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How a winter in the Californian gold rush began Mark Twain's career

At first glance, you might think that Angels Camp, a small town in the green foothills of the Sierra Nevada, is famous for its frogs.

The sidewalks of the former gold mining town are decorated with frog plaques. The Angels Camp Museum sells frog baseball caps and frog-shaped cookie cutters. A billboard reads “Frogtown, USA.”

But why is there so much love for frogs in Angels Camp? Because of Mark Twain and his successful story “The Famous Leaping Frog of Calaveras County,” which was originally published in 1865. Legend has it that Twain – whose real name was Samuel Clemens – first heard the story in a tavern in Angels Camp.

By the winter of 1864, Clemens was in trouble. After trying his hand as a steamboat pilot, miner, and mill worker, Clemens found work as a newspaper reporter in San Francisco, but lost his job and found himself heavily in debt.

Shortly after his 29th birthday, in December 1864, he left town to live with some miners in a cabin in Tuolumne County, about 140 miles east of San Francisco. There, at a place called Jackass Hill, he began to recover, reading literature by the fire in the one-room cabin and listening to his friends tell funny stories, as local historian James Fletcher wrote in his book “Mark Twain's 88 Days of the Gold Rush.”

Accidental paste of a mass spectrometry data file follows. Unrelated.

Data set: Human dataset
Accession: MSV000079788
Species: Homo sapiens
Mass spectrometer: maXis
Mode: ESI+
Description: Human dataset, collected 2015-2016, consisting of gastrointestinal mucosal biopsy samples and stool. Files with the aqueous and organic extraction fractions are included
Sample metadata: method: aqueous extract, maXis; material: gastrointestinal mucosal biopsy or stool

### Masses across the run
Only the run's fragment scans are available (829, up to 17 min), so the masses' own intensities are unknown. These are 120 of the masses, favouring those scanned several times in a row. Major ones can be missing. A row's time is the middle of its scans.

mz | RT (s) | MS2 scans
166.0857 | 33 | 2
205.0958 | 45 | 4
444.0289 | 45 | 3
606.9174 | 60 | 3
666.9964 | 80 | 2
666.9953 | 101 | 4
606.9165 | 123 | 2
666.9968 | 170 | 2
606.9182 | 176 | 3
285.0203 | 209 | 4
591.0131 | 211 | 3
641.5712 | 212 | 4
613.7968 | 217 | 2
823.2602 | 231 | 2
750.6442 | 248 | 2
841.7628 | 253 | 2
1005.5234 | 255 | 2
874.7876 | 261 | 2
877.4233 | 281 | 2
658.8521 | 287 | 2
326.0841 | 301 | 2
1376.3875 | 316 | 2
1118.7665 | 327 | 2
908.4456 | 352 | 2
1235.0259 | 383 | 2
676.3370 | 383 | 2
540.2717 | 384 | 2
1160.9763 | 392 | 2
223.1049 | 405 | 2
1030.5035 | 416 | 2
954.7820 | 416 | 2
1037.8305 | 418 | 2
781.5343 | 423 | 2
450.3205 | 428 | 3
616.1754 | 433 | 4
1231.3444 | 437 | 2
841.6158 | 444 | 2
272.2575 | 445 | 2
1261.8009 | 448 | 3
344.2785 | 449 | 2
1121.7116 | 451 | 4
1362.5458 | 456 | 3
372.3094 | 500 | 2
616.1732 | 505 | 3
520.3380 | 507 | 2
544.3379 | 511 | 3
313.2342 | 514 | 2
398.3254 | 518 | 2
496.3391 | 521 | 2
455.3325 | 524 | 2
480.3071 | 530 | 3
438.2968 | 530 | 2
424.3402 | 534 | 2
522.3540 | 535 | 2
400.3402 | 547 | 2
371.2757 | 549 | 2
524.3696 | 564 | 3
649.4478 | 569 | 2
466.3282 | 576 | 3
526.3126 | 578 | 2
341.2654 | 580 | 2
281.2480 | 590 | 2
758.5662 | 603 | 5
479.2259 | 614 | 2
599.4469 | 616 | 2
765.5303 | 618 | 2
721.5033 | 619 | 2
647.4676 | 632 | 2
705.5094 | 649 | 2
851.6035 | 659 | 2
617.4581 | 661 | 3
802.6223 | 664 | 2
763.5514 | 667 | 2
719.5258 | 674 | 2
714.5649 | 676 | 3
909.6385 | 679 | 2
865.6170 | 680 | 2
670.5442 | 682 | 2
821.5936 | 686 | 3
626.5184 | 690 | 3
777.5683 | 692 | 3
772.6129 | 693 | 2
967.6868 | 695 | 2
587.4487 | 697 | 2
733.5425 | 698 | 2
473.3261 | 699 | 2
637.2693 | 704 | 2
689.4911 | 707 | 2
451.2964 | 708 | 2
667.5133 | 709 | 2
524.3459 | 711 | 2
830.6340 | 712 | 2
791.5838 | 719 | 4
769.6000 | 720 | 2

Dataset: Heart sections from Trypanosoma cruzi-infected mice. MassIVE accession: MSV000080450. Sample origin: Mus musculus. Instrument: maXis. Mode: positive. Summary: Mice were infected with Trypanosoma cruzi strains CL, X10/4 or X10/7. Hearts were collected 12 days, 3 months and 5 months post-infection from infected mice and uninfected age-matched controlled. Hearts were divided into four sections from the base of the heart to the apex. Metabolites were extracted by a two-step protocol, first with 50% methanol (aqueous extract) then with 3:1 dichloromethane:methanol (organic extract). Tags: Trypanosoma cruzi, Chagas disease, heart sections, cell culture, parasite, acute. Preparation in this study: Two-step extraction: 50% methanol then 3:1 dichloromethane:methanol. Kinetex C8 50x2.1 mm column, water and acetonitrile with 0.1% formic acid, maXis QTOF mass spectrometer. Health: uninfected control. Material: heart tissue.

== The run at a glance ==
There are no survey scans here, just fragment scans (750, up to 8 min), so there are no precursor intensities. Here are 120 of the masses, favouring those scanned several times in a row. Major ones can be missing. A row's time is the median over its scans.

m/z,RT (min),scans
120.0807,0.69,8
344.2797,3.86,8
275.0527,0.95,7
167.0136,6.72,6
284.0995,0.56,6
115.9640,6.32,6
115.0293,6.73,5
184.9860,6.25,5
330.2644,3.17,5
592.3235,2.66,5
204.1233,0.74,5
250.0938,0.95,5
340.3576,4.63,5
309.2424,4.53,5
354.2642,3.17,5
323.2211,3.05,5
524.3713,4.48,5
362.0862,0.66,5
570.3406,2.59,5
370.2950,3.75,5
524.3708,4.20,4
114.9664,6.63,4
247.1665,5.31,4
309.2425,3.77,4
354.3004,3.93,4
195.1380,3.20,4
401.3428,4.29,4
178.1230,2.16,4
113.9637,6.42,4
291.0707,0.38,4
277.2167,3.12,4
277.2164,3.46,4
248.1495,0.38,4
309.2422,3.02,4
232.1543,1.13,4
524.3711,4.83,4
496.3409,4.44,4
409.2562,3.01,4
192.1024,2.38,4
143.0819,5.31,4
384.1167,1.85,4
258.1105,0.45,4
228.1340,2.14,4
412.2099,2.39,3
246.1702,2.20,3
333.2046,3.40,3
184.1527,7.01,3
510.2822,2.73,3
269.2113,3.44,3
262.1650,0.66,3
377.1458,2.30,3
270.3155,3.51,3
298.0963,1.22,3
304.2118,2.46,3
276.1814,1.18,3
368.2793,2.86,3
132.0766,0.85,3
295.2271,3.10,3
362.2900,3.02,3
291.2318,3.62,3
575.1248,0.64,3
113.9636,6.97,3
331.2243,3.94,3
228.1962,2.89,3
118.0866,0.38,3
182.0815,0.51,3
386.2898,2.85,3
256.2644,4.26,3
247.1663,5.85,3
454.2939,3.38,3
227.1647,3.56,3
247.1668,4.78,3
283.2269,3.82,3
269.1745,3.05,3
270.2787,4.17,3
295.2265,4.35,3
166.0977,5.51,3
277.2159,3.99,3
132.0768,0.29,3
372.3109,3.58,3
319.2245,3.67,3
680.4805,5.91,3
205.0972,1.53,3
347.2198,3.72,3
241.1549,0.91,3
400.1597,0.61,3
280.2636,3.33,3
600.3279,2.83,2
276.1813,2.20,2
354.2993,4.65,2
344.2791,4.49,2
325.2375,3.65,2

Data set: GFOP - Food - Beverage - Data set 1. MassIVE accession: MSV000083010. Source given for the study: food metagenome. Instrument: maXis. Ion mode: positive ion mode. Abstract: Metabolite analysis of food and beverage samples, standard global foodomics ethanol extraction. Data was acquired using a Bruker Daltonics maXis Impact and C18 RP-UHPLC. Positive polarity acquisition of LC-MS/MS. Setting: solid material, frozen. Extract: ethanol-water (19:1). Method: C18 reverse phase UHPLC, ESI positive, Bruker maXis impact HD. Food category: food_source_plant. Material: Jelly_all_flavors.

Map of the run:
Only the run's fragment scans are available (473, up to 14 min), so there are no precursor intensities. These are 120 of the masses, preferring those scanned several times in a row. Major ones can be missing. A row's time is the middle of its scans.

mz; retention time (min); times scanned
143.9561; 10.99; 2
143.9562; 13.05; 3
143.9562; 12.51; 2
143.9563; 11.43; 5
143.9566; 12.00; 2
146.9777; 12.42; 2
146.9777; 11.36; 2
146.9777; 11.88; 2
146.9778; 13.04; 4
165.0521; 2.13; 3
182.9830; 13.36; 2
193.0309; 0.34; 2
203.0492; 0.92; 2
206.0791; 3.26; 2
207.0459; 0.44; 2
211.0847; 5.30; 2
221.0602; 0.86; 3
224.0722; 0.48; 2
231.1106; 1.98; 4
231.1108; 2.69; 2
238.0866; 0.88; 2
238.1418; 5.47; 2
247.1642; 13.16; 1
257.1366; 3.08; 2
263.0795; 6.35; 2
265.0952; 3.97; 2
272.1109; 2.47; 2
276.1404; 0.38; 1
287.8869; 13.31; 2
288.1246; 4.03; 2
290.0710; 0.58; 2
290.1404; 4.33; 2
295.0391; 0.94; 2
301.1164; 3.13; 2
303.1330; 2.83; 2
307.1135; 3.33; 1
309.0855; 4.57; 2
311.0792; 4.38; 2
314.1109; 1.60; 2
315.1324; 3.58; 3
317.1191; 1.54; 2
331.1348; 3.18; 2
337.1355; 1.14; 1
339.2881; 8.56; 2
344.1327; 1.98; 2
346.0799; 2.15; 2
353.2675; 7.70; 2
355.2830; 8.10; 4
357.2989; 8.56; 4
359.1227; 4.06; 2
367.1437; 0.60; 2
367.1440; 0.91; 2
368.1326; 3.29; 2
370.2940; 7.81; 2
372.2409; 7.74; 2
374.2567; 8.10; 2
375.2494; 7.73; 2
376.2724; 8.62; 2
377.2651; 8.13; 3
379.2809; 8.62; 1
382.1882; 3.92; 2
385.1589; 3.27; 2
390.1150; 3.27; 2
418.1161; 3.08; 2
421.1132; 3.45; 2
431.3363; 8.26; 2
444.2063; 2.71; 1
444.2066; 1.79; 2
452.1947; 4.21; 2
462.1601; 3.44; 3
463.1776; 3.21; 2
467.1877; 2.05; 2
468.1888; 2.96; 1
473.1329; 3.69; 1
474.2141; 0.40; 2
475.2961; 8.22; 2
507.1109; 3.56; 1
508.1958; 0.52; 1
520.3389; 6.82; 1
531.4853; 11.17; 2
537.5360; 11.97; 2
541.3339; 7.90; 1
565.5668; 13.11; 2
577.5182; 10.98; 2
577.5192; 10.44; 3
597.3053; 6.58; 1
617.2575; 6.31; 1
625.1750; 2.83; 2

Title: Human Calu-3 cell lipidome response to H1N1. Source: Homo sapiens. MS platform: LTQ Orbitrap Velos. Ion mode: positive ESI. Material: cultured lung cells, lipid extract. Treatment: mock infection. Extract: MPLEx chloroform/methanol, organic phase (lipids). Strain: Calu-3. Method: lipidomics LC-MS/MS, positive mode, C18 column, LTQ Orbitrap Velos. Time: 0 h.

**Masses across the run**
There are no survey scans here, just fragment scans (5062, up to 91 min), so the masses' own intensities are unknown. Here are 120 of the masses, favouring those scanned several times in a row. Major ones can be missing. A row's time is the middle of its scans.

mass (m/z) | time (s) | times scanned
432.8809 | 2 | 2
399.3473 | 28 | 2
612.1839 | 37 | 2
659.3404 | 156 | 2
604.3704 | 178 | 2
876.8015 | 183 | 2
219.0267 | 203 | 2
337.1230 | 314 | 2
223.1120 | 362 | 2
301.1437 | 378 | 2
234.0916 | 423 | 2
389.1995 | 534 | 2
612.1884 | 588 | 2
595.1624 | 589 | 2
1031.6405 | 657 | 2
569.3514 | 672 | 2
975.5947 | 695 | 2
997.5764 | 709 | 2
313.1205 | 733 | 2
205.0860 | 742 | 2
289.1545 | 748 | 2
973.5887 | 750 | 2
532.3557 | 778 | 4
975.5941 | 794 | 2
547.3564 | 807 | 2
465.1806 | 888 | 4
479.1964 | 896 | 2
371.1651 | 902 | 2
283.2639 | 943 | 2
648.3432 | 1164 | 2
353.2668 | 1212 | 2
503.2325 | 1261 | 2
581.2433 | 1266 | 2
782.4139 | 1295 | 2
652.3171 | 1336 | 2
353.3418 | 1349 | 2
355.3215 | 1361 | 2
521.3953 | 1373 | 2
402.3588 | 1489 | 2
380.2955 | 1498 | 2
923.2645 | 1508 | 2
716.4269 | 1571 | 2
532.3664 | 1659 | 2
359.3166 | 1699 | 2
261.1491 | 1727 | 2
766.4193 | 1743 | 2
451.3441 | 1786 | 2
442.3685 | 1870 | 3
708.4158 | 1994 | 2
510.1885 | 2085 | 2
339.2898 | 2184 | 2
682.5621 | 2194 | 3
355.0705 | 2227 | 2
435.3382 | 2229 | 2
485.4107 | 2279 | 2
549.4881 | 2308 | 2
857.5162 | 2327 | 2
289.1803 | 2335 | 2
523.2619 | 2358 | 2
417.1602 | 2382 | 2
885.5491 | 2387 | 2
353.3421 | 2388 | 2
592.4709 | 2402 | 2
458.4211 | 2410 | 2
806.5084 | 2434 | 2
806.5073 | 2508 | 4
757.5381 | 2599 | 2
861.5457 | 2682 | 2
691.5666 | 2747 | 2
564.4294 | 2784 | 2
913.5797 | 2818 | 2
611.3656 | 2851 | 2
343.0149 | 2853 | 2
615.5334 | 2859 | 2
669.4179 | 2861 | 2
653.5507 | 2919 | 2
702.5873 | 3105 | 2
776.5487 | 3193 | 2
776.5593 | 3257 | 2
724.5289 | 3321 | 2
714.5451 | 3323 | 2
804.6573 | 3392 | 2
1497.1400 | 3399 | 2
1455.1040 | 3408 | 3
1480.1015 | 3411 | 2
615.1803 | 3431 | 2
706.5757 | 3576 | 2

Clemens began keeping a notebook in which he recorded anecdotes and observations that would “feed his literary art for the rest of his life,” Fletcher writes. “Sam spent only three months at Jackass Hill before returning to San Francisco, but those months changed the young writer's life.”

According to the story, in January 1865, Clemens and his friends were in the mining town of Angels Camp, about 10 miles north of Jackass Hill, when they heard a bartender at the Angels Hotel tell a strange and silly story about a frog jumping contest.

In the spring, Clemens returned to San Francisco and began writing humorous essays for local publications, which soon became popular. He expanded the frog story into a short story, originally called “Jim Smiley and His Jumping Frog,” which was published in the New York Saturday Press under the pseudonym Mark Twain and reprinted in newspapers across the country, bringing the young writer national success.

I recently visited Angels Camp, a charming community of 3,500 that hosts a frog jumping festival each May and has a museum with an exhibit about Mark Twain's experiences in the Gold Country. Both the downtown Angels Hotel and a replica of the cabin on Jackass Hill (about a 10-minute drive south, on a peaceful tree-covered peak) are historic California landmarks known for their role in launching the career of one of America's most famous writers.

“I wrote the story in my notebook that day, and would have been glad to get $10 or $15 for it — so blind was I,” Clemens wrote years later in a letter to one of his friends from Jackass Hill, as quoted in “Mark Twain and the Jumping Frog of Calaveras County” by George Williams III. “I published that story, and it became widely known in America, India, China, and England — and the reputation it brought me has since brought me thousands and thousands of dollars.”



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Anna Harden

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